I think about my students, male and female, who hail from all the countries of the world and say things like “I’m not a feminist but …” and then conclude their statements with ideas that would be familiar to any 1960s-era women’s libber: that there should be equal pay for equal work, universal day-care, equal access to quality education, and that everyone should have the freedom to marry (or not) whomever they please.

In more optimistic moments, I think that maybe my students’ attitudes reflect the success of the feminist movement: the goals of feminism have embedded themselves in social consciousness, so maybe the refusal of the label “feminist” shouldn’t matter.

And yet, the phrase “feminine mystique” served as the spark that galvanised a revolution. Would that energy have been released without a sense of shared identity, shared purpose, shared anger? Without a common starting point, could people have moved from “is this all?” to “is there more?”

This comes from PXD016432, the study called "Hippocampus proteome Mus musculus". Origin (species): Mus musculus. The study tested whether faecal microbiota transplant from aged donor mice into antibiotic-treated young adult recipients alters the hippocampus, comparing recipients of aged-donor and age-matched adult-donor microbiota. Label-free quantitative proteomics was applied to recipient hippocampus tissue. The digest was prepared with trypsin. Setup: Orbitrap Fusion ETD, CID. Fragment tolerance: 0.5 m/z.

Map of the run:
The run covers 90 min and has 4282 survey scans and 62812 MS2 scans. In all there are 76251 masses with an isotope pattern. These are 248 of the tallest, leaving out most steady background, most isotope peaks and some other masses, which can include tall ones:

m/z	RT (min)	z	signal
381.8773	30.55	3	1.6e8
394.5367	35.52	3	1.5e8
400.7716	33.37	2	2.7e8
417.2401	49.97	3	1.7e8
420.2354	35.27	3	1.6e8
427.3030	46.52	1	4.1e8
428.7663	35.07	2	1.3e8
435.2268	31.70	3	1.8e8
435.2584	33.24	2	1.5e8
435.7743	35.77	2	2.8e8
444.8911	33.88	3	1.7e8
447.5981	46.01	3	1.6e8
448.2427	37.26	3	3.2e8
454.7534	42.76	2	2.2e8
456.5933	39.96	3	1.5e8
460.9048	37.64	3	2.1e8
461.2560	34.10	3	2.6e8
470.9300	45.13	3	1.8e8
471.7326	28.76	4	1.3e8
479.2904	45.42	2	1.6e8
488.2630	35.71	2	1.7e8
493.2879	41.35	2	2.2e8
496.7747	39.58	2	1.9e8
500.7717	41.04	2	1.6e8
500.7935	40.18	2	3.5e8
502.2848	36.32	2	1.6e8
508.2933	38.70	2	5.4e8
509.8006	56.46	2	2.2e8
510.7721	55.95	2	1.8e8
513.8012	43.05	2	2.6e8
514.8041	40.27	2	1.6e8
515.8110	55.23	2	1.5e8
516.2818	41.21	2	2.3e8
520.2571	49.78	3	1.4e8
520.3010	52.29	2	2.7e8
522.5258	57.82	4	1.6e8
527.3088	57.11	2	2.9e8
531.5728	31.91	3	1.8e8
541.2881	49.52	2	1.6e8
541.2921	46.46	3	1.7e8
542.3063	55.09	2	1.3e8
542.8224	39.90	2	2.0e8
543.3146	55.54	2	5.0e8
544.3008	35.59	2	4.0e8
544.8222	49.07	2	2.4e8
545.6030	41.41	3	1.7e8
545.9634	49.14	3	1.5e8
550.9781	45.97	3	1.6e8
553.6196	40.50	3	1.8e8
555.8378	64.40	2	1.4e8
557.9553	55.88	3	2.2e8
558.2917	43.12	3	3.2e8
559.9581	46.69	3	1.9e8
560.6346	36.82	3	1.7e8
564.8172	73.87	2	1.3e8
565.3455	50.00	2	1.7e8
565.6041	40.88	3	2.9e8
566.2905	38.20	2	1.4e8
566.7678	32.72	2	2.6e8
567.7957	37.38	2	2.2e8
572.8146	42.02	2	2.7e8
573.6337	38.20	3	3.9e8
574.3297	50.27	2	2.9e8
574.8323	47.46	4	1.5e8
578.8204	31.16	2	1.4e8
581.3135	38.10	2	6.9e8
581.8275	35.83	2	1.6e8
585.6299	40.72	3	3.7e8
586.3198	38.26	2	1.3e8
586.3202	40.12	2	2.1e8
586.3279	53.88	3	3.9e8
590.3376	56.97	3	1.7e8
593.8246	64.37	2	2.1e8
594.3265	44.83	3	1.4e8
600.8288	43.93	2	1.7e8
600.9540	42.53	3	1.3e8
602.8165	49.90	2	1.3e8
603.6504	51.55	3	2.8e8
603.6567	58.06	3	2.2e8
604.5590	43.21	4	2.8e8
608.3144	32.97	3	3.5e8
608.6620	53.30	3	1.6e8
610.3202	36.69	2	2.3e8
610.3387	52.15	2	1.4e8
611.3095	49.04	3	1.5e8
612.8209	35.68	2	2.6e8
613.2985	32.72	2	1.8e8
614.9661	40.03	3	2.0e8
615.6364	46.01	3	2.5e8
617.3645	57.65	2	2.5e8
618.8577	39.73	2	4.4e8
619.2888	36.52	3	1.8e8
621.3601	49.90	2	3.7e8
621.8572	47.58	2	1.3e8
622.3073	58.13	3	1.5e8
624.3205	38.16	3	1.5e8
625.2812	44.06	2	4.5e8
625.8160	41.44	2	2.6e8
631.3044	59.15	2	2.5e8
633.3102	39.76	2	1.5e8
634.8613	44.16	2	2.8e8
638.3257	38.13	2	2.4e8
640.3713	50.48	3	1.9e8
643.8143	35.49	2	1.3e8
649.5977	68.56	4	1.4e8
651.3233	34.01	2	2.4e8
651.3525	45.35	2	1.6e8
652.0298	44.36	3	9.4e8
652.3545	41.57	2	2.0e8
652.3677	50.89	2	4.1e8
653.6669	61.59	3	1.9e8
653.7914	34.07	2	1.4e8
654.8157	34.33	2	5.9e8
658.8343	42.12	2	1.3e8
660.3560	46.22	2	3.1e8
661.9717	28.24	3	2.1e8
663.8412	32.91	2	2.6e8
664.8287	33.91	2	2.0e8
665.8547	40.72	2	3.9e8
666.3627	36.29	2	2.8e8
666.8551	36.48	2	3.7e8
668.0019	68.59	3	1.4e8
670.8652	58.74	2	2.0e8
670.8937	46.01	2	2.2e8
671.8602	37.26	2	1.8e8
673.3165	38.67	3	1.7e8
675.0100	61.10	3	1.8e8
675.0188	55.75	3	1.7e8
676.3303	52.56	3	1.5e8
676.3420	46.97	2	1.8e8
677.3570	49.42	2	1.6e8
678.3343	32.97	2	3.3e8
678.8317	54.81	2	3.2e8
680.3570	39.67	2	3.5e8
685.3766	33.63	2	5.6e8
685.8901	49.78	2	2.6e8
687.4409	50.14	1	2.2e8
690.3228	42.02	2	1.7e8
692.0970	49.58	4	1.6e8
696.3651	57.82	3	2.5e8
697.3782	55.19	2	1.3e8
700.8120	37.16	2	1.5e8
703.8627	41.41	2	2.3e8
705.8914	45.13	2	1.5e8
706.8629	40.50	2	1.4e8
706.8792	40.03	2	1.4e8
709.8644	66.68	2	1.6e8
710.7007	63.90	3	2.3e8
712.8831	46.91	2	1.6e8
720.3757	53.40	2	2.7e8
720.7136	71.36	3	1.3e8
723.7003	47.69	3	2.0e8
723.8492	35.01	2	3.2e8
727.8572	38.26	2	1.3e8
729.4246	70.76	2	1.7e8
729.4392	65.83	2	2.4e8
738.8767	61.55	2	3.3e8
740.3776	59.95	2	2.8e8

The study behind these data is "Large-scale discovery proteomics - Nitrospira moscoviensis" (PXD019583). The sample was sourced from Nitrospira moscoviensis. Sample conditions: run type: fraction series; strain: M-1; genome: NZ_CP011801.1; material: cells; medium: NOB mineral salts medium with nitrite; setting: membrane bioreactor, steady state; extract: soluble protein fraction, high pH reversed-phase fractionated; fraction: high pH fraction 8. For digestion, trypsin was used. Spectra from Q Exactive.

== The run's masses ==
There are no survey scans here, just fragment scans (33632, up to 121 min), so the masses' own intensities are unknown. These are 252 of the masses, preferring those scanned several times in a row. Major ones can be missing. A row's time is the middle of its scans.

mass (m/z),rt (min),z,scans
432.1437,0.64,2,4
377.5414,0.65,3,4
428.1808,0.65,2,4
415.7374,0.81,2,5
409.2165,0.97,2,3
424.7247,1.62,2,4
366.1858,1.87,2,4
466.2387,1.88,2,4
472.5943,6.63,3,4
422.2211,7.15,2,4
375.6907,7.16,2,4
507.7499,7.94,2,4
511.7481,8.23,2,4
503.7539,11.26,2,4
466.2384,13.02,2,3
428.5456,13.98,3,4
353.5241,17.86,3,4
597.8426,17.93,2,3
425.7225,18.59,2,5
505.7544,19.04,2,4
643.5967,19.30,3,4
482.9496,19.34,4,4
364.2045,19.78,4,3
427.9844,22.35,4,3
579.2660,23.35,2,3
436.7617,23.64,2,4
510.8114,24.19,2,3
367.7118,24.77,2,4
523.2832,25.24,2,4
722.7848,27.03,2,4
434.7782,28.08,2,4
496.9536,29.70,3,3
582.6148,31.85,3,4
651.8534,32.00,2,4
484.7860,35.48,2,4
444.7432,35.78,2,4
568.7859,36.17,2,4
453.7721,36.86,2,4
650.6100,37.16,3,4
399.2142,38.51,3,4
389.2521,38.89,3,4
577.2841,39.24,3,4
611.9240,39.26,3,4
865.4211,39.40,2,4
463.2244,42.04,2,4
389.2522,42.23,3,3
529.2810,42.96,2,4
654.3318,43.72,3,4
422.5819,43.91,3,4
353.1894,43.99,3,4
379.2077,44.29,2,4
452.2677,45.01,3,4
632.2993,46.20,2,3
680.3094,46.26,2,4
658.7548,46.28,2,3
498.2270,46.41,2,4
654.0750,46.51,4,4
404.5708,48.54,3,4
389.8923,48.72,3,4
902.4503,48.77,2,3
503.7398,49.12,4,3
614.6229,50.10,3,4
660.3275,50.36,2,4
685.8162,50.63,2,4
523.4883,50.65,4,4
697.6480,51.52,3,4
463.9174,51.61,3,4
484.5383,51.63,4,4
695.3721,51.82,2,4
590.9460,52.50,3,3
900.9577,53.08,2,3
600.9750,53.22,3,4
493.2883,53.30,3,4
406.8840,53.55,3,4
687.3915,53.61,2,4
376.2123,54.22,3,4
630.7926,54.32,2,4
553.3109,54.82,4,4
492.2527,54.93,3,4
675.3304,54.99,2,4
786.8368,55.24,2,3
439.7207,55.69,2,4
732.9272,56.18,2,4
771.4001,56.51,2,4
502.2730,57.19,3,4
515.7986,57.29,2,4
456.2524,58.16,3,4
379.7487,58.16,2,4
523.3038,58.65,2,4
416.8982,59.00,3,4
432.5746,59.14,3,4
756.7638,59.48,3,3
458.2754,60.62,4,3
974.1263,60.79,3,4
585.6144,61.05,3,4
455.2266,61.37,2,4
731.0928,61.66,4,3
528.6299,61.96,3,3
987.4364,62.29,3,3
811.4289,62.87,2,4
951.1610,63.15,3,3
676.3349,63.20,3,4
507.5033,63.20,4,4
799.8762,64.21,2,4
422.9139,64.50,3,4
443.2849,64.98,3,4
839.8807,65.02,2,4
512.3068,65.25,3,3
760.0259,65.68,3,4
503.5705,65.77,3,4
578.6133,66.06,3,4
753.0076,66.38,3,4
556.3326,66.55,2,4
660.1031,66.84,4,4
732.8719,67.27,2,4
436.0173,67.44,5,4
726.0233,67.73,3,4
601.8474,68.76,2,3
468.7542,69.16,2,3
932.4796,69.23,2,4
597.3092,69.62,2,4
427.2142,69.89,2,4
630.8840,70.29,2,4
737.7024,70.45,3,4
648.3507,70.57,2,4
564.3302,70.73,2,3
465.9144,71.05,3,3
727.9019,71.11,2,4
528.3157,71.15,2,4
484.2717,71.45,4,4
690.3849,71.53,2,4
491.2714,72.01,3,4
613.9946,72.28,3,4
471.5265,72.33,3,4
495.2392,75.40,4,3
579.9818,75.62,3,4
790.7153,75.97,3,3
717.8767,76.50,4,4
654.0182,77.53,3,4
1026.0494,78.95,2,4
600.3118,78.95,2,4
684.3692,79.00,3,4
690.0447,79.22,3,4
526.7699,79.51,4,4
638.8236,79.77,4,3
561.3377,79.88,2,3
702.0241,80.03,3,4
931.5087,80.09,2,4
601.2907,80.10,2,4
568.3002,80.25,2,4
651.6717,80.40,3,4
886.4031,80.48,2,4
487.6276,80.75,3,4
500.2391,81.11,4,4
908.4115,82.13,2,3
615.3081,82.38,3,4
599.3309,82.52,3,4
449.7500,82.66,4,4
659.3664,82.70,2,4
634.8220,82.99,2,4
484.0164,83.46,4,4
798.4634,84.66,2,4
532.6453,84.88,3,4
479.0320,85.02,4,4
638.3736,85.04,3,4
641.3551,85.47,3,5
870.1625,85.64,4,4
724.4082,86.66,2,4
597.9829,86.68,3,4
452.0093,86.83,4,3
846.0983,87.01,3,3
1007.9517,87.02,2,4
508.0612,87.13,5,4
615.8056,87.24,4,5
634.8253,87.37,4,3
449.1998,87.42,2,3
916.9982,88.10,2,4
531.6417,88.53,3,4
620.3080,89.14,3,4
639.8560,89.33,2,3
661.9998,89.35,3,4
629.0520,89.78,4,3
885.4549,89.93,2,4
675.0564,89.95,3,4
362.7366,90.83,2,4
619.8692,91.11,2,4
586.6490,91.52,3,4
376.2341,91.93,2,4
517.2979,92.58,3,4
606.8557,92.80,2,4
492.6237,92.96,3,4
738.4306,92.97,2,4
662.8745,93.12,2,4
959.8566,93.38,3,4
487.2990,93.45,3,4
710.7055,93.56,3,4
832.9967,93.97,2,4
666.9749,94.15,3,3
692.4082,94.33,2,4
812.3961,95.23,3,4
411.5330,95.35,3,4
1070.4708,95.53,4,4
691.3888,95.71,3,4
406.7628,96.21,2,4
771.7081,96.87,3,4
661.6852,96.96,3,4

These questions, which seem innocuous enough when we’re asking about extra pudding at dinner, became paving stones on the path that led from what Friedan called “this picture of a half-life” to “a share in the whole of human destiny.” That’s the part of Friedan’s description of feminism that most people miss: it’s not just a “woman thing.” It’s a “people thing”, a reminder that everyone has gender and that none of us, really, want biology to dictate our fate.

Friedan would argue that we still need to ask “is this all”, because too often, all over the world, biology does dictate fate: health, education, opportunity, mortality. Maybe, at 50, The Feminine Mystique still has work to do; maybe this middle-aged lady can still rattle a few cages, can inspire others to ask “is this all?” and “isn’t there more?”

Who knows? Maybe at 50 it’s time for The Feminine Mystique to be translated into Arabic.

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5 Responses to Friedan, Fifty Years Later…